6. A portable bracket for attaching an electronic transducer to the transom of a boat and which can be attached to and detached from the transom of a boat with one hand, the bracket including
a transom connector comprising a springy metal sheet having parallel bends therein providing the sheet with a generally inverted U cross section, the legs of the U defining front and rear, downwardly converging legs normally spring-pressed toward each other but spreadable against spring pressure into positions approaching parallelism for downward passage on either side of a boat transom with the front and rear legs pressing inwardly upon the forward and rearward walls of the transom, respectively, the inner leg of the transom connector having a bend across its width adjacent its bottom edge to provide a forwardly and downwardly slanted lip facilitating ready attachment of the bracket to a boat transom;
an upright transducer mounting post comprising an elongated metal channel having a generally C-shaped cross section open rearwardly, the cross member of the C being attached flushly to the rear leg of the transom connector, the mounting post having a pair of rearwardly extending, lead-winding hooks spaced along its length; and
at least one transducer clamp mounted at the lower end of the mounting post and having rearwardly extending, opposed, springy arms positioned to clamp onto and retain between them an electronic transducer in depth-sensing position below the bottom of a boat; whereby rearward movement of the bottom of the bracket, as may be caused by encounter with a submerged obstacle, causes the legs of the transducer to separate against spring pressure to absorb at least a portion of the shock of the encounter.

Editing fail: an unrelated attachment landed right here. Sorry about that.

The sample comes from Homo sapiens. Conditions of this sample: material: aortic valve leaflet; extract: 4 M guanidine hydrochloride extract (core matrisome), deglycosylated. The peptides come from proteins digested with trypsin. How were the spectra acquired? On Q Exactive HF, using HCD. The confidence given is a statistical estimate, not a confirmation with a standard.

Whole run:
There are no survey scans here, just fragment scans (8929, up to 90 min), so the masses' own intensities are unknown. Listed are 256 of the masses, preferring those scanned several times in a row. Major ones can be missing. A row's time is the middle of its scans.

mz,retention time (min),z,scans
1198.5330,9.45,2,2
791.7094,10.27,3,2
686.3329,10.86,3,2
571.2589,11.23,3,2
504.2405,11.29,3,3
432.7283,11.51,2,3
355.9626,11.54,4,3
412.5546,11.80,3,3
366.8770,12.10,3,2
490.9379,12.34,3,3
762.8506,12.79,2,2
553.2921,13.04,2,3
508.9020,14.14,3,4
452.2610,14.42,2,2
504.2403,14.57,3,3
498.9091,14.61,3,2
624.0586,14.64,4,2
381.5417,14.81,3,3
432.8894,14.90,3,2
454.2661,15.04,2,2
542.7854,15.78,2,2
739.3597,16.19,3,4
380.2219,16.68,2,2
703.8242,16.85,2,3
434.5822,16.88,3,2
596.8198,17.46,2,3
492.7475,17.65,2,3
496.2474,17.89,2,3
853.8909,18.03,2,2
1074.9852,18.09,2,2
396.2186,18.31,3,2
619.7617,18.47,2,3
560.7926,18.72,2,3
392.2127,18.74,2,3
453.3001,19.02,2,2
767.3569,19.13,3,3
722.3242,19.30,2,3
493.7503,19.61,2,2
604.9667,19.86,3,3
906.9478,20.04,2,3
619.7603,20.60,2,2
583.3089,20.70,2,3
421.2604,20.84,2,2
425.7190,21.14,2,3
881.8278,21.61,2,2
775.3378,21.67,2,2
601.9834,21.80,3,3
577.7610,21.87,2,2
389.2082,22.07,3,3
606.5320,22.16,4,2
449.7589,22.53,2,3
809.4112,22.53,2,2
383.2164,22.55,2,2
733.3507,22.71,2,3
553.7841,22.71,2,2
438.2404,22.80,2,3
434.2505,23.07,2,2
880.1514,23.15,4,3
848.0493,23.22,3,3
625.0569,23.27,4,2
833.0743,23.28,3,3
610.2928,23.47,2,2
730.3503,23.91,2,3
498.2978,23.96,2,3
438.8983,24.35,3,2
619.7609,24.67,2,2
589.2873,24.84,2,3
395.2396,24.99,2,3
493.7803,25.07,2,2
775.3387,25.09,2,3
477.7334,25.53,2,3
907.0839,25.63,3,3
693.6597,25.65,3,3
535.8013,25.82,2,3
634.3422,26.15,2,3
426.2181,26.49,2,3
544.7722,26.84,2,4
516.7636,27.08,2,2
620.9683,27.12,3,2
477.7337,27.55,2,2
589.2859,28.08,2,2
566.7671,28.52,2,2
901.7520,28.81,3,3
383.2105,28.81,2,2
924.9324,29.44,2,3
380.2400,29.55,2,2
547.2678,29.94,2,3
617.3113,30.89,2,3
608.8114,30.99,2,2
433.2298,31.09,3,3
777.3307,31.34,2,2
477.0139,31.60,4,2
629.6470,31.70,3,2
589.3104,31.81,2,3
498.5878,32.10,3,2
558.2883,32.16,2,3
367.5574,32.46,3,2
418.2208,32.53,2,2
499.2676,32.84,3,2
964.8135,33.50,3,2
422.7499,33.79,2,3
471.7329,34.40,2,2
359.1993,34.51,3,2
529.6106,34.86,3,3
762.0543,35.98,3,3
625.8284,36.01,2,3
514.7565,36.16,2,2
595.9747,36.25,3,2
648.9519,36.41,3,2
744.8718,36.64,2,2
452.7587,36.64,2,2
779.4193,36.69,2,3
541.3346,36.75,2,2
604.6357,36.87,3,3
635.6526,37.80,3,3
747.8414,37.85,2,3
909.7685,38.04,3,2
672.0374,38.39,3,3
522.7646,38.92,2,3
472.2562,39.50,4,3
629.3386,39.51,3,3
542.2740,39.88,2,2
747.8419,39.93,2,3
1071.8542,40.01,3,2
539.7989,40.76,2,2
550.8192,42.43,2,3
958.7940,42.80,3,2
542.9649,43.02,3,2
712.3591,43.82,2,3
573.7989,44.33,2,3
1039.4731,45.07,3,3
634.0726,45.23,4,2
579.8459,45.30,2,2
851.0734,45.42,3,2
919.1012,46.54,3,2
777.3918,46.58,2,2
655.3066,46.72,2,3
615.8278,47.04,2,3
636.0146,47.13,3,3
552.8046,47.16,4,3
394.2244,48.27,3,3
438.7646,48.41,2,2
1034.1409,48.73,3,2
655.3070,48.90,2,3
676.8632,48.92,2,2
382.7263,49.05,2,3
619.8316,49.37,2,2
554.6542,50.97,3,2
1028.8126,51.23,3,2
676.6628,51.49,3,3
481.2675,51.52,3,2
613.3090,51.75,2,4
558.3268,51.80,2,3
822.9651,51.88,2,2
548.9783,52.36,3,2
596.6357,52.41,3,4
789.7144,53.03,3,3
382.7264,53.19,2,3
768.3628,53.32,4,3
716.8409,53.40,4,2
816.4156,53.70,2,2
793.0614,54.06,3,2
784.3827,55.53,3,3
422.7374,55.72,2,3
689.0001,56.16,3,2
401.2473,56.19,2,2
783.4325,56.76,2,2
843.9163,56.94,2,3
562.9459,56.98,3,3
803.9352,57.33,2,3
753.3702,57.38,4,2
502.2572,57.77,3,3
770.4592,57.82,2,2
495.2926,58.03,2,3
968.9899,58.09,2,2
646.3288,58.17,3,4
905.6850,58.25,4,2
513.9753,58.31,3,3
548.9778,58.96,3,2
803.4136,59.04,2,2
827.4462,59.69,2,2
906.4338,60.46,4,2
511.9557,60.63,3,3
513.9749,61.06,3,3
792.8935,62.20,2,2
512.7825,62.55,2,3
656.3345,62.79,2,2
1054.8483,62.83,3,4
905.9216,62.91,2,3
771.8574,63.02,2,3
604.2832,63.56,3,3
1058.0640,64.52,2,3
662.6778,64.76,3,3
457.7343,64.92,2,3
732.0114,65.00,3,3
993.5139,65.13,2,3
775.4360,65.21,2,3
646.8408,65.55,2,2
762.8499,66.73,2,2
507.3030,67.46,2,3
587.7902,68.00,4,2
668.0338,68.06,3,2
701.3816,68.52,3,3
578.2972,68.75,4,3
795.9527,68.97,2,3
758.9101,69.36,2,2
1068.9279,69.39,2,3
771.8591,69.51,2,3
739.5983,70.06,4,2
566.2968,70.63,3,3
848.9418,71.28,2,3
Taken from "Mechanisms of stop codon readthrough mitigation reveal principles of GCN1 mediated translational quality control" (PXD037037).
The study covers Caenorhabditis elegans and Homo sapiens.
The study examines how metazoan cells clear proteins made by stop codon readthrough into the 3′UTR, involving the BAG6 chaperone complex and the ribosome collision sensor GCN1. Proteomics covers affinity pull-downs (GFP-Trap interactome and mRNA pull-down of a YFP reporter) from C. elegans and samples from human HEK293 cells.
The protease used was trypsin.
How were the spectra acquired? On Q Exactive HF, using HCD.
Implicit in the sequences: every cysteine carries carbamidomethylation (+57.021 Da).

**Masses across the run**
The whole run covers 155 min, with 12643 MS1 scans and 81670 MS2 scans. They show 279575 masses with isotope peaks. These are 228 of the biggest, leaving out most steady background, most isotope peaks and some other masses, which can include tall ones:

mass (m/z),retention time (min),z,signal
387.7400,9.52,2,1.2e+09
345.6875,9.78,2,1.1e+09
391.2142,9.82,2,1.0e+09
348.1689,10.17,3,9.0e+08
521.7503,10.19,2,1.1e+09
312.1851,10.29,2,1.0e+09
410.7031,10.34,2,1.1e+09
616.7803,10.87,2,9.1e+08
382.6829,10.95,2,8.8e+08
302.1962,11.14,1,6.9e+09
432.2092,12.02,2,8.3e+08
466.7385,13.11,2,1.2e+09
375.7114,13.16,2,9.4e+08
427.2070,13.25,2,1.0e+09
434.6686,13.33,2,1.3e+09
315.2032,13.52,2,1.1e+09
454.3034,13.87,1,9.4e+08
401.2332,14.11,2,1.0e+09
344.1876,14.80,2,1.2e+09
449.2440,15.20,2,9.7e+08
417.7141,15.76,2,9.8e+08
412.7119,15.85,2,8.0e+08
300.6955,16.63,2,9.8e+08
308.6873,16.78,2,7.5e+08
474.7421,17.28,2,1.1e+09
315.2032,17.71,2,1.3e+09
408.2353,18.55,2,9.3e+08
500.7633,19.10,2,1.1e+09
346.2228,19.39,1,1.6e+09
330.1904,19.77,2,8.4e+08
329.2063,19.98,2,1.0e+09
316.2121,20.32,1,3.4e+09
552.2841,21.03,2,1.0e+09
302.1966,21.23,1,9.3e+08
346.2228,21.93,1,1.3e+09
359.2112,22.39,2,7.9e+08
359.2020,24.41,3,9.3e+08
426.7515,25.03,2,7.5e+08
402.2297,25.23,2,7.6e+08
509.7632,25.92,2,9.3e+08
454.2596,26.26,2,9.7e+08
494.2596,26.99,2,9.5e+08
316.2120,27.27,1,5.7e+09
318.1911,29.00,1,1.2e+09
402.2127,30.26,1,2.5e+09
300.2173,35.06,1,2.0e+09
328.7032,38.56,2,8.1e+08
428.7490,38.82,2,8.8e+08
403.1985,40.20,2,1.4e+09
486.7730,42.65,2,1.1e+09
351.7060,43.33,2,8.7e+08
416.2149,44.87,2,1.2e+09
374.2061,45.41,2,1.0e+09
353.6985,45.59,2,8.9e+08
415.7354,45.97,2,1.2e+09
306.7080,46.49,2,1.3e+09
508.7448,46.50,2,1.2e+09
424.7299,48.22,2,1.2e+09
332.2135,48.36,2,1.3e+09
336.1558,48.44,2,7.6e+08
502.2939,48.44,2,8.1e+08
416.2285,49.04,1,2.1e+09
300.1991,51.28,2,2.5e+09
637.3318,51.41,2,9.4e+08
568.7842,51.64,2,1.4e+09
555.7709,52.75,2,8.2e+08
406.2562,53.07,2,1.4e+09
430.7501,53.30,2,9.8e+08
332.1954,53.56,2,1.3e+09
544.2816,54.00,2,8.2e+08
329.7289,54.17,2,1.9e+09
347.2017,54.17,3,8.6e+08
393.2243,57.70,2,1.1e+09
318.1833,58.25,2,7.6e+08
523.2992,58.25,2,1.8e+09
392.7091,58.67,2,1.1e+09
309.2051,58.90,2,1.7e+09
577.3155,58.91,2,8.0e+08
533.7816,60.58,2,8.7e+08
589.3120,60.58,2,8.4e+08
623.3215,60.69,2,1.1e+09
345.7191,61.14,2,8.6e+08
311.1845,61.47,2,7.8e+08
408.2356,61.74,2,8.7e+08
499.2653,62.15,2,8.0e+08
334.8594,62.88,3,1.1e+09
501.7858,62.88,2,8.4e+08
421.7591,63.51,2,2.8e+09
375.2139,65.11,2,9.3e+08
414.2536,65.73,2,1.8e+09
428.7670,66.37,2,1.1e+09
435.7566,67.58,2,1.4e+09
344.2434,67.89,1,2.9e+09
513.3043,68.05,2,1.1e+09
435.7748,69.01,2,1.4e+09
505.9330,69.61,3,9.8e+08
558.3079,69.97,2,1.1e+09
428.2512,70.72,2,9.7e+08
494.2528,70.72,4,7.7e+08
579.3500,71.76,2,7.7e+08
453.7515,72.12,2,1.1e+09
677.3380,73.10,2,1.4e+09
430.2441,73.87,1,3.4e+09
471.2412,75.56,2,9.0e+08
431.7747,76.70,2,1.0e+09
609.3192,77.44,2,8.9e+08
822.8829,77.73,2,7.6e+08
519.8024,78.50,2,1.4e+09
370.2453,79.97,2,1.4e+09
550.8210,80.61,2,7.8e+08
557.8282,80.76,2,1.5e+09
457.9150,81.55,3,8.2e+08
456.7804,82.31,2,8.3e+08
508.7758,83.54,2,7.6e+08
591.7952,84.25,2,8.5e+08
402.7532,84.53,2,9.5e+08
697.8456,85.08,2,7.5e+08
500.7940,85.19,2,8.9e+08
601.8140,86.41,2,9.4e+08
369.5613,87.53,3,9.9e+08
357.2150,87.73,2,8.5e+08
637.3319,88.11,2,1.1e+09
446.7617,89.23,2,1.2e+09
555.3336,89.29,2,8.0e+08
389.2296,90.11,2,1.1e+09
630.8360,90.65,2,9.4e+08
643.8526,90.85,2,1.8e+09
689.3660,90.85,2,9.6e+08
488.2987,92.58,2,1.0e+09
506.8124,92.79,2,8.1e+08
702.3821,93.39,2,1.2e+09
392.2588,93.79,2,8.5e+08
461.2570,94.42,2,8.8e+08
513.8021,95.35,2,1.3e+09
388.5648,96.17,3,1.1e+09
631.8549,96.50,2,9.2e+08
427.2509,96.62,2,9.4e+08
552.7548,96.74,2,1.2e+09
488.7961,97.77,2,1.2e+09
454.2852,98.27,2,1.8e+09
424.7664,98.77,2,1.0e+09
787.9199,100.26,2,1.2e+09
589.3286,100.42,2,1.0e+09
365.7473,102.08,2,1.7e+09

7. The bracket of claim 6 including a handle attached to the upper surface of the cross member of the U-shaped transom connector to aid in one-hand attachment to or removal of the transom connector to or from the transom of a boat.
Electronic transducers have long been employed for sensing the depth of a body of water, and for locating schools of fish in the water. Fish-finder transducers are normally supported in the water slightly below the bottom of a boat, and have electronic leads running to a meter calibrated in feet or meters. Sophisticated brackets have been designed to mount a transducer to a boat, and certain of these brackets have included mechanisms by which the transducer or bracket can be deflected out of the way when a submerged obstacle such as a rock or a tree trunk is encountered when the boat is moving through the water. Brackets of this type have been exceedingly complex, and hence expensive, and ordinarily are permanently mounted to watercraft. Brackets of this type are shown in U.S. Pat. Nos. 3,729,162; 3,740,706; 3,752,431 and 2,837,727.
Such brackets are ordinarily expensive, involve sophisticated, articulated machinery, and often must be permanently attached to a watercraft. Such brackets hence are ordinarily unsuitable from the standpoint of expense, weight and complexity, for use with inexpensive rowboats, canoes and the like. Brackets of this type ordinarily also have moving parts and articulations, and hence must be handled with care to avoid damage. They often can be attached to and detached from watercraft only with some difficulty, thereby generally precluding their use with rental boats.